The evening’s cultural program was organized and produced by the Palestinian singer, musician and broadcaster Reem Kelani [pictured top]. Accompanied by David Beebee on piano, Ryan Trebilcock on double bass and Milo Fell on drums, Reem gave a searing performance of her setting to music of “Mawwaal” by the late Palestinian poet Mahmoud Darwish who died last August. At the end of the evening she sang with much spirit, and audience participation, the Palestinian national anthem “Mawtini”.
Brittain read the lyrics of “Mawwaal” in English translation. She also read the poem “I was already dead” by another outstanding Palestinian poet – the late Mu’in Bseiso, whom she described as “a great child of Gaza”.
A recording of singer-songwriter Reverend Garth Hewitt, a PSC patron, performing “From The Broken Heart of Gaza (Father Musallam’s letter)”, was played to a slide show of images from Gaza. Hewitt was inspired to write the song by an open letter that Father Manuel Musallam, the Parish priest of Gaza, wrote to the to the wider Church last January.
The renowned Jewish musician and protest song writer Leon Rosselson performed “Song of the Olive Tree”. The song was written after “I saw in the main street of the very large settlement of Maale Adumim east of Jerusalem a row of ancient olive trees. All of them had been uprooted from Palestinian land and replanted there.”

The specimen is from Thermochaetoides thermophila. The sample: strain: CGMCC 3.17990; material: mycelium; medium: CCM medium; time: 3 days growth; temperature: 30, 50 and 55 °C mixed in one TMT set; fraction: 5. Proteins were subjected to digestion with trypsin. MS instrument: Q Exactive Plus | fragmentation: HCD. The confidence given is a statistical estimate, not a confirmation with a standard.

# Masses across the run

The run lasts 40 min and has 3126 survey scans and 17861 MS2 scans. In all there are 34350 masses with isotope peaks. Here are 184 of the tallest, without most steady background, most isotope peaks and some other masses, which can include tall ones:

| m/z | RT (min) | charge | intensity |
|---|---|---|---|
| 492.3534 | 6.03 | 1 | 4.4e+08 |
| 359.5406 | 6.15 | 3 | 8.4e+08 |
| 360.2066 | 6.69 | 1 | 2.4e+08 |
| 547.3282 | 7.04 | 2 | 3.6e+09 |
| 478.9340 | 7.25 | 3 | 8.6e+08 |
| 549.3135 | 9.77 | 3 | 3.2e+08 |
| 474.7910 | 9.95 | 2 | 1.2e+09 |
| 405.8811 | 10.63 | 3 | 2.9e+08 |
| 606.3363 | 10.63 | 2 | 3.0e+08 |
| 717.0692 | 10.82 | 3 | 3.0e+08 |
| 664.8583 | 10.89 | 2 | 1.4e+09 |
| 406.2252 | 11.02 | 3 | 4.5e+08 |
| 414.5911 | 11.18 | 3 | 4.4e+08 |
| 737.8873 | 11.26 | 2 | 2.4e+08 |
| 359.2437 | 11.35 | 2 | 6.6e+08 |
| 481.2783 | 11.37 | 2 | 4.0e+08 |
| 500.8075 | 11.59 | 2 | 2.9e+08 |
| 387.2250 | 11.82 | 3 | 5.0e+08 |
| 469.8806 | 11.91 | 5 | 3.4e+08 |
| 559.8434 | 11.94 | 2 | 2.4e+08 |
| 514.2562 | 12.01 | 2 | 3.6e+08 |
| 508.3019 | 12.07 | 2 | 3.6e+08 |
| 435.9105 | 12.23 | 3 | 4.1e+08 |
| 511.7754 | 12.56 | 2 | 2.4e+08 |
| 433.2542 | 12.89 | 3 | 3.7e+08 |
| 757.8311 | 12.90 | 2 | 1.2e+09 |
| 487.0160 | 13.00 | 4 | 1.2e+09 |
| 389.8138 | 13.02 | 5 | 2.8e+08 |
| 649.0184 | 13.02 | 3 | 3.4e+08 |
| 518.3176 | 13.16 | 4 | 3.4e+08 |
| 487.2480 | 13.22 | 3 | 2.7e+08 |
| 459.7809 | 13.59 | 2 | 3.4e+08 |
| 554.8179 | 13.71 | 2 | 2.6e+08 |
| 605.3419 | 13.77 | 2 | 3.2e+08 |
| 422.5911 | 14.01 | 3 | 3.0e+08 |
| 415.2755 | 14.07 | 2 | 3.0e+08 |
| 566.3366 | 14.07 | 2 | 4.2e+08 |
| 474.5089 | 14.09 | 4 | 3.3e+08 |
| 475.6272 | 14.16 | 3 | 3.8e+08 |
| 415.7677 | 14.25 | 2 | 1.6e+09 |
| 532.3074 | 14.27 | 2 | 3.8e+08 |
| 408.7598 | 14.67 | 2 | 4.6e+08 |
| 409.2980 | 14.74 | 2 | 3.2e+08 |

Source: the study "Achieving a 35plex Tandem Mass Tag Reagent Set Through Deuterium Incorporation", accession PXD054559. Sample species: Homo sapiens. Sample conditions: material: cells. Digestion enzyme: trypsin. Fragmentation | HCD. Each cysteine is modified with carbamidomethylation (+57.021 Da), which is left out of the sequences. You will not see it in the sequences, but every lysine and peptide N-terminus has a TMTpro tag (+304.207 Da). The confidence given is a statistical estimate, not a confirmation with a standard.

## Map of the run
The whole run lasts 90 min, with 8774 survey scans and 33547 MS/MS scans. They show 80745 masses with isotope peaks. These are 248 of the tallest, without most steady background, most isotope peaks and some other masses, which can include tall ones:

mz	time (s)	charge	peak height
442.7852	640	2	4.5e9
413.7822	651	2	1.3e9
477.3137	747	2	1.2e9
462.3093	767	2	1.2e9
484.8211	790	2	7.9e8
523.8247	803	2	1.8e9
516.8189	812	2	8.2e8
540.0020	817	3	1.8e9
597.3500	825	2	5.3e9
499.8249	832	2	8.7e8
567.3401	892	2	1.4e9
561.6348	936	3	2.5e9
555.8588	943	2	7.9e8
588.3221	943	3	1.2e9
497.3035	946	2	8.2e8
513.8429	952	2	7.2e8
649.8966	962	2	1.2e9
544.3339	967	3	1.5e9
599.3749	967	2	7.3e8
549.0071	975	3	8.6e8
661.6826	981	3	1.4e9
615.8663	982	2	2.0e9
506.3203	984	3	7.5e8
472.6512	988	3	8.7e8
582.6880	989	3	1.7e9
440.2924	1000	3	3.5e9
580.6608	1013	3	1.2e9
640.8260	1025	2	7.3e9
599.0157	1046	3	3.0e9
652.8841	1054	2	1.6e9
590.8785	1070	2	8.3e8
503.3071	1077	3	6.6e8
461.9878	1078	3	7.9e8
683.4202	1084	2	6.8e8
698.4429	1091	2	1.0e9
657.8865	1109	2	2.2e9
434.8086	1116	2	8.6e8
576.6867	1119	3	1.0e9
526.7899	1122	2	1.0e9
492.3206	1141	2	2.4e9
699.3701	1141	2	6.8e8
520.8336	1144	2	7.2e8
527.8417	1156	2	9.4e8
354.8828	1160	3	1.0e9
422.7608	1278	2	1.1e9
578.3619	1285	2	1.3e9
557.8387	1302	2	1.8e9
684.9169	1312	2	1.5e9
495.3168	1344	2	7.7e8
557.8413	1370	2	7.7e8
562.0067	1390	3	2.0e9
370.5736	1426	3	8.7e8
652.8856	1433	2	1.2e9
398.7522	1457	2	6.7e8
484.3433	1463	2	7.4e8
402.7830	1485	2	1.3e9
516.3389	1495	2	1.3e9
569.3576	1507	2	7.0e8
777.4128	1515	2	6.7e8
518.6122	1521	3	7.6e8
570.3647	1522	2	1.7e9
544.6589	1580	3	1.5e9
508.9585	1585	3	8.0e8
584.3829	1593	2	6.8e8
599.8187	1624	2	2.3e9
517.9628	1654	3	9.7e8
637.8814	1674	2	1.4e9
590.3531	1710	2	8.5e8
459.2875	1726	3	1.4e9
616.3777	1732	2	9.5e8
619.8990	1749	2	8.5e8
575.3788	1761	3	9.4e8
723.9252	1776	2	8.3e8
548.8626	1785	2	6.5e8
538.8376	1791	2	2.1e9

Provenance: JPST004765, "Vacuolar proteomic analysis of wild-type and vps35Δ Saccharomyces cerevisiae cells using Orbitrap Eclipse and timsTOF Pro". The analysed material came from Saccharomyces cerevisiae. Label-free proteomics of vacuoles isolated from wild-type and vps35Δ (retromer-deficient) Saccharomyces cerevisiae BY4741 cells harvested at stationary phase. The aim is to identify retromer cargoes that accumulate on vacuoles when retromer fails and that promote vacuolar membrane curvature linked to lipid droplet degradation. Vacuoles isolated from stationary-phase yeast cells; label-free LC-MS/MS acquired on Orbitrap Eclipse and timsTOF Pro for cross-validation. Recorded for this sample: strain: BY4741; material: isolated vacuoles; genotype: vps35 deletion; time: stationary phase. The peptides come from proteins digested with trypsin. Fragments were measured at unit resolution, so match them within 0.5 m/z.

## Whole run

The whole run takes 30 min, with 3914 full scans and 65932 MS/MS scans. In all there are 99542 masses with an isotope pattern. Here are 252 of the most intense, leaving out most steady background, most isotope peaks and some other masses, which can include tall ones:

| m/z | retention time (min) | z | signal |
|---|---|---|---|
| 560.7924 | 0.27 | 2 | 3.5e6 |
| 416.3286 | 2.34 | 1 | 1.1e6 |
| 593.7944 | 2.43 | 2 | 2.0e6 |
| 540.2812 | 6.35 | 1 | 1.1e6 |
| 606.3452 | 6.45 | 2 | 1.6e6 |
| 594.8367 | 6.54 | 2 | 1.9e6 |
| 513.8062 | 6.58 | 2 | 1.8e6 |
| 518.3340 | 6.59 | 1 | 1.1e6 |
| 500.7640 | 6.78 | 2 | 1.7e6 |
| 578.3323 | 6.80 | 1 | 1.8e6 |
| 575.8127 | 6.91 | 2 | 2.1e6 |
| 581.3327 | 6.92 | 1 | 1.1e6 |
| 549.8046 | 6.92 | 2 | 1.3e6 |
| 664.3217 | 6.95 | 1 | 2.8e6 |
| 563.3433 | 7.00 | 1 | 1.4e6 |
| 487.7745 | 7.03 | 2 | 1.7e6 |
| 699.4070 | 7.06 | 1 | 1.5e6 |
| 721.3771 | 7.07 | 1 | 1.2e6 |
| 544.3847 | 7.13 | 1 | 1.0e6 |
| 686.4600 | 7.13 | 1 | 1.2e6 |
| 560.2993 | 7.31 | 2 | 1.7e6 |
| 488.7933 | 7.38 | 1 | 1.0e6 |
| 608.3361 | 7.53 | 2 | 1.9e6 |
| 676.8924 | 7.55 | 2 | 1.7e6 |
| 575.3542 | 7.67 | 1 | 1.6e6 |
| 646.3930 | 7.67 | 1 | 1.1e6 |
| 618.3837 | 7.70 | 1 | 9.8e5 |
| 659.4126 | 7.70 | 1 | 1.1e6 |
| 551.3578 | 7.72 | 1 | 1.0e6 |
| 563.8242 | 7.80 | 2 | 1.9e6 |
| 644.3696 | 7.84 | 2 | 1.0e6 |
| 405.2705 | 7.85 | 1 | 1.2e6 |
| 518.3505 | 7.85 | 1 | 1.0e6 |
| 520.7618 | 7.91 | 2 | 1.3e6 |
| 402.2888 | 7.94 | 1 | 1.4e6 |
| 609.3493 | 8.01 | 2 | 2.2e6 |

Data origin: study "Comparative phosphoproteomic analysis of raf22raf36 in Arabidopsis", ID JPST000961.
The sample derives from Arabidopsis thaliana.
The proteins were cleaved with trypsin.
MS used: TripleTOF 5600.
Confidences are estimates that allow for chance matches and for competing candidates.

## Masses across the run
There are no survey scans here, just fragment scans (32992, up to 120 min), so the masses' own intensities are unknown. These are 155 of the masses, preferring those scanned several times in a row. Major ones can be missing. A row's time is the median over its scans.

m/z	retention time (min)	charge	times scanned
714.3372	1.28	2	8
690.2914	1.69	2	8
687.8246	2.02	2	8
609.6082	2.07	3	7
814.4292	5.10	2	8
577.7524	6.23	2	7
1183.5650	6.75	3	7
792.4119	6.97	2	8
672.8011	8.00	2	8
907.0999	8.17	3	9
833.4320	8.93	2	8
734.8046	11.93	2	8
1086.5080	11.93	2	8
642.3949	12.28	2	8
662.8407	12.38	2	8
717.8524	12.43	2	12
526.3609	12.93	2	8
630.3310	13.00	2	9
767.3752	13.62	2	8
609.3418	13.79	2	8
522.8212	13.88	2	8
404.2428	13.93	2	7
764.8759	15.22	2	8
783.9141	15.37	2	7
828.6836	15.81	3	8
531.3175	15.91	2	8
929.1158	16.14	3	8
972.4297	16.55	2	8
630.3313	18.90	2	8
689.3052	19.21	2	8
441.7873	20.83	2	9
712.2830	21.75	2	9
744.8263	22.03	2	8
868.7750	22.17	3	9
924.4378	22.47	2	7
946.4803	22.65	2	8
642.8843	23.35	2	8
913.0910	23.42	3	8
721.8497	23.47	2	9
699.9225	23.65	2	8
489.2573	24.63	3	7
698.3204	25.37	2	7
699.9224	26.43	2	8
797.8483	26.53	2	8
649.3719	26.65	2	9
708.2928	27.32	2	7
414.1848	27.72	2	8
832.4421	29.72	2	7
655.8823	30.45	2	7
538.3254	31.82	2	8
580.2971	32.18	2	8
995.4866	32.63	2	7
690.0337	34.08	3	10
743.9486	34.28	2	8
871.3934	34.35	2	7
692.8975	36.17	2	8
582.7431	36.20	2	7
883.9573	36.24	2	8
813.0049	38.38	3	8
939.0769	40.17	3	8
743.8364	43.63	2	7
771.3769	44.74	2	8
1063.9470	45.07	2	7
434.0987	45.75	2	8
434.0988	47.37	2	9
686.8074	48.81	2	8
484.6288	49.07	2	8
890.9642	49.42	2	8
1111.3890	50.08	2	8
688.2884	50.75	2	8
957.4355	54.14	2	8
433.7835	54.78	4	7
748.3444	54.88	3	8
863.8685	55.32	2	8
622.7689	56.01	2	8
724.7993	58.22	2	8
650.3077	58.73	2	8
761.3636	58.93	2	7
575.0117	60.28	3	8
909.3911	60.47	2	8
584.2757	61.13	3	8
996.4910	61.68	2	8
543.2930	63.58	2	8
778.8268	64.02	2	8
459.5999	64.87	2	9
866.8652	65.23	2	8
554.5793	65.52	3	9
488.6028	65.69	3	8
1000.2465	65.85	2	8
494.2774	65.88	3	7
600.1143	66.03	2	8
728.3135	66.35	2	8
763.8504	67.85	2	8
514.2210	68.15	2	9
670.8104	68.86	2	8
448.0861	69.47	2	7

The musician, composer and improviser Camilla Saunders played her piano composition “Unbinding”, dedicated “to all those who are oppressed and dispossessed, especially the Palestinians.” She has given music workshops to schoolchildren in West Bank refugee camps.
Father and son Bill and Alfie Horrocks sang unaccompanied “Iman”, their tribute to Iman Darwish Al-Hams a 13-year-old girl killed in Gaza in 2004 by an Israeli soldier who allegedly continued to fire at her as she lay wounded on the ground.
The actors Corin Redgrave and his wife Kika Markham [pictured below], with David Beebee on piano, read “Letter from Gaza” by Ghassan Kanafani. Kanafani, along with his young niece, was killed in Beirut in 1972 when Israeli intelligence agency Mossad planted a bomb in his car.
Dr Shelagh Weir gave an informative and evocative presentation on “Textiles, Costumes and Embroidery of the Gaza area.” Weir, a former curator at the British Museum, has organized three exhibitions and written several books on Palestine textiles and costume.